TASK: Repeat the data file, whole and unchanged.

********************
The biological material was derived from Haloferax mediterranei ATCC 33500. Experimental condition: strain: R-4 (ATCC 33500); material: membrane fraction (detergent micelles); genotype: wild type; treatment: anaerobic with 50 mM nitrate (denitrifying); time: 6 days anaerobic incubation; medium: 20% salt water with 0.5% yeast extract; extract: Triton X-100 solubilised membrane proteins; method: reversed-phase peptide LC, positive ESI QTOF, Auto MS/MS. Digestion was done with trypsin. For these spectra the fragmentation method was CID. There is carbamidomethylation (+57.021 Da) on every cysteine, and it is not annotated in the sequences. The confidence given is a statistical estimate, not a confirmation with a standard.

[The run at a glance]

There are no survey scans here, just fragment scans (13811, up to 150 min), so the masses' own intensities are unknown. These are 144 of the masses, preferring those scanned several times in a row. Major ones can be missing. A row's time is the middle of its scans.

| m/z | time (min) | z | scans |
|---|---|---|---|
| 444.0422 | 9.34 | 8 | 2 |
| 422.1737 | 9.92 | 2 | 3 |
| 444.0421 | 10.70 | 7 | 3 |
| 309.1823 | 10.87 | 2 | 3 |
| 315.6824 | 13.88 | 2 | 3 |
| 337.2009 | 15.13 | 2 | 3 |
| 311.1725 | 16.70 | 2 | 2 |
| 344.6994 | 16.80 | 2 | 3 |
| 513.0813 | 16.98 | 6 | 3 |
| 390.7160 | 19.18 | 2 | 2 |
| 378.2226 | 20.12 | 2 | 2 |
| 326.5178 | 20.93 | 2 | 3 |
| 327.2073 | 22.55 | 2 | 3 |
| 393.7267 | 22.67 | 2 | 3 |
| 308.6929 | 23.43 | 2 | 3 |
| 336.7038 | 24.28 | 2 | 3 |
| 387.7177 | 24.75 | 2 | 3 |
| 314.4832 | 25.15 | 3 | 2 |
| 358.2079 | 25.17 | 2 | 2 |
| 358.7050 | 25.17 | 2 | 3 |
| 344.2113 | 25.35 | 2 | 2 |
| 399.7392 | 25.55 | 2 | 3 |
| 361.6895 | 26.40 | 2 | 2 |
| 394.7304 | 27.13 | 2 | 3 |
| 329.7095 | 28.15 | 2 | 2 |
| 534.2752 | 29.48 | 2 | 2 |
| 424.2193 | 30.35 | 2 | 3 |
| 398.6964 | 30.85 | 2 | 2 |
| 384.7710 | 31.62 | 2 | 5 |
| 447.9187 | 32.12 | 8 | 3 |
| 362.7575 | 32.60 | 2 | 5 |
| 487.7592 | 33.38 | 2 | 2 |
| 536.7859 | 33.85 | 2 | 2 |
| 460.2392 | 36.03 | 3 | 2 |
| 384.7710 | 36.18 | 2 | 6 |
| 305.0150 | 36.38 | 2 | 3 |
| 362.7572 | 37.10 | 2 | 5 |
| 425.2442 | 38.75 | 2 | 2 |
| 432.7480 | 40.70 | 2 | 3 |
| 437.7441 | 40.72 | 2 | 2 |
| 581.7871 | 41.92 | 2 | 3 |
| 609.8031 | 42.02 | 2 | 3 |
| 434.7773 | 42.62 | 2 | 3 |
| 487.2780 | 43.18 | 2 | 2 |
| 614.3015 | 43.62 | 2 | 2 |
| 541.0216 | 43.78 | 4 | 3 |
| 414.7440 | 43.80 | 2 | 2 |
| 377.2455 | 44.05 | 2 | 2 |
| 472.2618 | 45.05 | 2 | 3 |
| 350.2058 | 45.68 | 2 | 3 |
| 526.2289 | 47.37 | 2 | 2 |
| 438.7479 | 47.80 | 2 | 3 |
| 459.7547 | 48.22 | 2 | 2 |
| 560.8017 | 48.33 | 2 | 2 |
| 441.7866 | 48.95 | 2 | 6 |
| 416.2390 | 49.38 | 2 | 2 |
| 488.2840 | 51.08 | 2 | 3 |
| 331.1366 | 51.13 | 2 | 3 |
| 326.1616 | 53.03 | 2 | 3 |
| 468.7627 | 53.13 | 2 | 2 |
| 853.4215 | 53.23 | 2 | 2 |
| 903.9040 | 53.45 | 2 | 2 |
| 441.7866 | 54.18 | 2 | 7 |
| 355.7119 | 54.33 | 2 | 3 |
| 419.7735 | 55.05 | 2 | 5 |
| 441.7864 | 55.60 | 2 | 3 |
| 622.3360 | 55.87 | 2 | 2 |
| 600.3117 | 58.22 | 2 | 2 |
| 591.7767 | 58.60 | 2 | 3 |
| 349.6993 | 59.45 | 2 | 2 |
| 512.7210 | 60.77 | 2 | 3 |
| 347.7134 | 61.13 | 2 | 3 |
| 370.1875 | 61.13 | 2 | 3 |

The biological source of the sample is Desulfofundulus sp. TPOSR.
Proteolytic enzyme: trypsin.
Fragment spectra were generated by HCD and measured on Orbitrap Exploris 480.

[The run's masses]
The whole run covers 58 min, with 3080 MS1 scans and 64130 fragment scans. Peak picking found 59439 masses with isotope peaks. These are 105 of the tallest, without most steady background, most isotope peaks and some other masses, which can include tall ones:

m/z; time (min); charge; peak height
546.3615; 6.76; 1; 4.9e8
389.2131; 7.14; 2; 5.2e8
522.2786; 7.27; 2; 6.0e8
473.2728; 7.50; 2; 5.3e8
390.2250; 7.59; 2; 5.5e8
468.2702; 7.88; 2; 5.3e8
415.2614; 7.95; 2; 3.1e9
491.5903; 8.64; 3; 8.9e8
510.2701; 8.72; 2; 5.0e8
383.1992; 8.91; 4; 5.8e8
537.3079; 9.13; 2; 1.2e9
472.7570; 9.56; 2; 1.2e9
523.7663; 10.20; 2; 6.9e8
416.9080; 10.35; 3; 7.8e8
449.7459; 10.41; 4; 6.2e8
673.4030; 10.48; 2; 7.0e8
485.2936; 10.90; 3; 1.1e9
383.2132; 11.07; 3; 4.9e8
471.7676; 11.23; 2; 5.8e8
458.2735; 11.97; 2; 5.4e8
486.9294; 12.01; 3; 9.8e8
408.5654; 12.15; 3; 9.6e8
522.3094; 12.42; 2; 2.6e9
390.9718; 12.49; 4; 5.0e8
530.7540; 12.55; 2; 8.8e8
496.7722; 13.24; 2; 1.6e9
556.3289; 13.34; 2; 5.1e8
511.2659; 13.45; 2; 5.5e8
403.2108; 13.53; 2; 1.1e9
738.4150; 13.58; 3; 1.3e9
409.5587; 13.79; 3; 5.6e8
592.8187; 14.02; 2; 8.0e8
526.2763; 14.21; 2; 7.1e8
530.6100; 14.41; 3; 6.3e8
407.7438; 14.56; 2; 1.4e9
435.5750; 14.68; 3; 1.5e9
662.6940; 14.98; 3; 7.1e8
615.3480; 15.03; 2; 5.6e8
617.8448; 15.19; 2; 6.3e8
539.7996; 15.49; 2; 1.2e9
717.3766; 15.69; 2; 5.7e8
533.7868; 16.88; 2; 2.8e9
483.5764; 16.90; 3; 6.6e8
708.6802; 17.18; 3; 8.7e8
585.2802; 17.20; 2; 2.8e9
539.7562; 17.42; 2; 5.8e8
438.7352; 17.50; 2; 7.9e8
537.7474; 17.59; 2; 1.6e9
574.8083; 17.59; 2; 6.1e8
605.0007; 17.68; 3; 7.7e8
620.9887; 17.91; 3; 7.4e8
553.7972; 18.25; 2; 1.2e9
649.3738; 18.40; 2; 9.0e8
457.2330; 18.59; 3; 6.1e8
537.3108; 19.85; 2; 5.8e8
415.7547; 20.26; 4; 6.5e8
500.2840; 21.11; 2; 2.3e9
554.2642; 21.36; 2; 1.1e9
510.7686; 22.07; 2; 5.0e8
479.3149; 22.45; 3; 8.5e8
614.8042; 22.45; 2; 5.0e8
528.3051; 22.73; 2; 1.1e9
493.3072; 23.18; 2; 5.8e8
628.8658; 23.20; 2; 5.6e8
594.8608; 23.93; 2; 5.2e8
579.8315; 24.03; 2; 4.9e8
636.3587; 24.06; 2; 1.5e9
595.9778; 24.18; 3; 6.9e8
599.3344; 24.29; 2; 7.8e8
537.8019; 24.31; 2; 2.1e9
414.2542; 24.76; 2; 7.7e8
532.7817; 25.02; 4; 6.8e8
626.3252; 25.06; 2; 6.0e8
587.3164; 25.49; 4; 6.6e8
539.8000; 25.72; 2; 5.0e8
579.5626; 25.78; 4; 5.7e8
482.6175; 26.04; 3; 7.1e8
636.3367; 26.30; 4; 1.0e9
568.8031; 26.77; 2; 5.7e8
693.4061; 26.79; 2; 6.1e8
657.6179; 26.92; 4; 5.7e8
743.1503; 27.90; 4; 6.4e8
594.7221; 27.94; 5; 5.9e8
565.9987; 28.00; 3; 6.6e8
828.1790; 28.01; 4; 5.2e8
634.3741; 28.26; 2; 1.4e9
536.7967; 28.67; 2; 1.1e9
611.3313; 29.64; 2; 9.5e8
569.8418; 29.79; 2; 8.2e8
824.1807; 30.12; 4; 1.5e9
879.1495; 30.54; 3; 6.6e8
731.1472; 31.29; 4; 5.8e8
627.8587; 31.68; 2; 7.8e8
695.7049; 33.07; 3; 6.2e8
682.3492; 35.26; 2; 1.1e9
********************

The biological material was derived from Haloferax mediterranei ATCC 33500. Experimental condition: strain: R-4 (ATCC 33500); material: membrane fraction (detergent micelles); genotype: wild type; treatment: anaerobic with 50 mM nitrate (denitrifying); time: 6 days anaerobic incubation; medium: 20% salt water with 0.5% yeast extract; extract: Triton X-100 solubilised membrane proteins; method: reversed-phase peptide LC, positive ESI QTOF, Auto MS/MS. Digestion was done with trypsin. For these spectra the fragmentation method was CID. There is carbamidomethylation (+57.021 Da) on every cysteine, and it is not annotated in the sequences. The confidence given is a statistical estimate, not a confirmation with a standard.

[The run at a glance]

There are no survey scans here, just fragment scans (13811, up to 150 min), so the masses' own intensities are unknown. These are 144 of the masses, preferring those scanned several times in a row. Major ones can be missing. A row's time is the middle of its scans.

| m/z | time (min) | z | scans |
|---|---|---|---|
| 444.0422 | 9.34 | 8 | 2 |
| 422.1737 | 9.92 | 2 | 3 |
| 444.0421 | 10.70 | 7 | 3 |
| 309.1823 | 10.87 | 2 | 3 |
| 315.6824 | 13.88 | 2 | 3 |
| 337.2009 | 15.13 | 2 | 3 |
| 311.1725 | 16.70 | 2 | 2 |
| 344.6994 | 16.80 | 2 | 3 |
| 513.0813 | 16.98 | 6 | 3 |
| 390.7160 | 19.18 | 2 | 2 |
| 378.2226 | 20.12 | 2 | 2 |
| 326.5178 | 20.93 | 2 | 3 |
| 327.2073 | 22.55 | 2 | 3 |
| 393.7267 | 22.67 | 2 | 3 |
| 308.6929 | 23.43 | 2 | 3 |
| 336.7038 | 24.28 | 2 | 3 |
| 387.7177 | 24.75 | 2 | 3 |
| 314.4832 | 25.15 | 3 | 2 |
| 358.2079 | 25.17 | 2 | 2 |
| 358.7050 | 25.17 | 2 | 3 |
| 344.2113 | 25.35 | 2 | 2 |
| 399.7392 | 25.55 | 2 | 3 |
| 361.6895 | 26.40 | 2 | 2 |
| 394.7304 | 27.13 | 2 | 3 |
| 329.7095 | 28.15 | 2 | 2 |
| 534.2752 | 29.48 | 2 | 2 |
| 424.2193 | 30.35 | 2 | 3 |
| 398.6964 | 30.85 | 2 | 2 |
| 384.7710 | 31.62 | 2 | 5 |
| 447.9187 | 32.12 | 8 | 3 |
| 362.7575 | 32.60 | 2 | 5 |
| 487.7592 | 33.38 | 2 | 2 |
| 536.7859 | 33.85 | 2 | 2 |
| 460.2392 | 36.03 | 3 | 2 |
| 384.7710 | 36.18 | 2 | 6 |
| 305.0150 | 36.38 | 2 | 3 |
| 362.7572 | 37.10 | 2 | 5 |
| 425.2442 | 38.75 | 2 | 2 |
| 432.7480 | 40.70 | 2 | 3 |
| 437.7441 | 40.72 | 2 | 2 |
| 581.7871 | 41.92 | 2 | 3 |
| 609.8031 | 42.02 | 2 | 3 |
| 434.7773 | 42.62 | 2 | 3 |
| 487.2780 | 43.18 | 2 | 2 |
| 614.3015 | 43.62 | 2 | 2 |
| 541.0216 | 43.78 | 4 | 3 |
| 414.7440 | 43.80 | 2 | 2 |
| 377.2455 | 44.05 | 2 | 2 |
| 472.2618 | 45.05 | 2 | 3 |
| 350.2058 | 45.68 | 2 | 3 |
| 526.2289 | 47.37 | 2 | 2 |
| 438.7479 | 47.80 | 2 | 3 |
| 459.7547 | 48.22 | 2 | 2 |
| 560.8017 | 48.33 | 2 | 2 |
| 441.7866 | 48.95 | 2 | 6 |
| 416.2390 | 49.38 | 2 | 2 |
| 488.2840 | 51.08 | 2 | 3 |
| 331.1366 | 51.13 | 2 | 3 |
| 326.1616 | 53.03 | 2 | 3 |
| 468.7627 | 53.13 | 2 | 2 |
| 853.4215 | 53.23 | 2 | 2 |
| 903.9040 | 53.45 | 2 | 2 |
| 441.7866 | 54.18 | 2 | 7 |
| 355.7119 | 54.33 | 2 | 3 |
| 419.7735 | 55.05 | 2 | 5 |
| 441.7864 | 55.60 | 2 | 3 |
| 622.3360 | 55.87 | 2 | 2 |
| 600.3117 | 58.22 | 2 | 2 |
| 591.7767 | 58.60 | 2 | 3 |
| 349.6993 | 59.45 | 2 | 2 |
| 512.7210 | 60.77 | 2 | 3 |
| 347.7134 | 61.13 | 2 | 3 |
| 370.1875 | 61.13 | 2 | 3 |

The biological source of the sample is Desulfofundulus sp. TPOSR.
Proteolytic enzyme: trypsin.
Fragment spectra were generated by HCD and measured on Orbitrap Exploris 480.

[The run's masses]
The whole run covers 58 min, with 3080 MS1 scans and 64130 fragment scans. Peak picking found 59439 masses with isotope peaks. These are 105 of the tallest, without most steady background, most isotope peaks and some other masses, which can include tall ones:

m/z; time (min); charge; peak height
546.3615; 6.76; 1; 4.9e8
389.2131; 7.14; 2; 5.2e8
522.2786; 7.27; 2; 6.0e8
473.2728; 7.50; 2; 5.3e8
390.2250; 7.59; 2; 5.5e8
468.2702; 7.88; 2; 5.3e8
415.2614; 7.95; 2; 3.1e9
491.5903; 8.64; 3; 8.9e8
510.2701; 8.72; 2; 5.0e8
383.1992; 8.91; 4; 5.8e8
537.3079; 9.13; 2; 1.2e9
472.7570; 9.56; 2; 1.2e9
523.7663; 10.20; 2; 6.9e8
416.9080; 10.35; 3; 7.8e8
449.7459; 10.41; 4; 6.2e8
673.4030; 10.48; 2; 7.0e8
485.2936; 10.90; 3; 1.1e9
383.2132; 11.07; 3; 4.9e8
471.7676; 11.23; 2; 5.8e8
458.2735; 11.97; 2; 5.4e8
486.9294; 12.01; 3; 9.8e8
408.5654; 12.15; 3; 9.6e8
522.3094; 12.42; 2; 2.6e9
390.9718; 12.49; 4; 5.0e8
530.7540; 12.55; 2; 8.8e8
496.7722; 13.24; 2; 1.6e9
556.3289; 13.34; 2; 5.1e8
511.2659; 13.45; 2; 5.5e8
403.2108; 13.53; 2; 1.1e9
738.4150; 13.58; 3; 1.3e9
409.5587; 13.79; 3; 5.6e8
592.8187; 14.02; 2; 8.0e8
526.2763; 14.21; 2; 7.1e8
530.6100; 14.41; 3; 6.3e8
407.7438; 14.56; 2; 1.4e9
435.5750; 14.68; 3; 1.5e9
662.6940; 14.98; 3; 7.1e8
615.3480; 15.03; 2; 5.6e8
617.8448; 15.19; 2; 6.3e8
539.7996; 15.49; 2; 1.2e9
717.3766; 15.69; 2; 5.7e8
533.7868; 16.88; 2; 2.8e9
483.5764; 16.90; 3; 6.6e8
708.6802; 17.18; 3; 8.7e8
585.2802; 17.20; 2; 2.8e9
539.7562; 17.42; 2; 5.8e8
438.7352; 17.50; 2; 7.9e8
537.7474; 17.59; 2; 1.6e9
574.8083; 17.59; 2; 6.1e8
605.0007; 17.68; 3; 7.7e8
620.9887; 17.91; 3; 7.4e8
553.7972; 18.25; 2; 1.2e9
649.3738; 18.40; 2; 9.0e8
457.2330; 18.59; 3; 6.1e8
537.3108; 19.85; 2; 5.8e8
415.7547; 20.26; 4; 6.5e8
500.2840; 21.11; 2; 2.3e9
554.2642; 21.36; 2; 1.1e9
510.7686; 22.07; 2; 5.0e8
479.3149; 22.45; 3; 8.5e8
614.8042; 22.45; 2; 5.0e8
528.3051; 22.73; 2; 1.1e9
493.3072; 23.18; 2; 5.8e8
628.8658; 23.20; 2; 5.6e8
594.8608; 23.93; 2; 5.2e8
579.8315; 24.03; 2; 4.9e8
636.3587; 24.06; 2; 1.5e9
595.9778; 24.18; 3; 6.9e8
599.3344; 24.29; 2; 7.8e8
537.8019; 24.31; 2; 2.1e9
414.2542; 24.76; 2; 7.7e8
532.7817; 25.02; 4; 6.8e8
626.3252; 25.06; 2; 6.0e8
587.3164; 25.49; 4; 6.6e8
539.8000; 25.72; 2; 5.0e8
579.5626; 25.78; 4; 5.7e8
482.6175; 26.04; 3; 7.1e8
636.3367; 26.30; 4; 1.0e9
568.8031; 26.77; 2; 5.7e8
693.4061; 26.79; 2; 6.1e8
657.6179; 26.92; 4; 5.7e8
743.1503; 27.90; 4; 6.4e8
594.7221; 27.94; 5; 5.9e8
565.9987; 28.00; 3; 6.6e8
828.1790; 28.01; 4; 5.2e8
634.3741; 28.26; 2; 1.4e9
536.7967; 28.67; 2; 1.1e9
611.3313; 29.64; 2; 9.5e8
569.8418; 29.79; 2; 8.2e8
824.1807; 30.12; 4; 1.5e9
879.1495; 30.54; 3; 6.6e8
731.1472; 31.29; 4; 5.8e8
627.8587; 31.68; 2; 7.8e8
695.7049; 33.07; 3; 6.2e8
682.3492; 35.26; 2; 1.1e9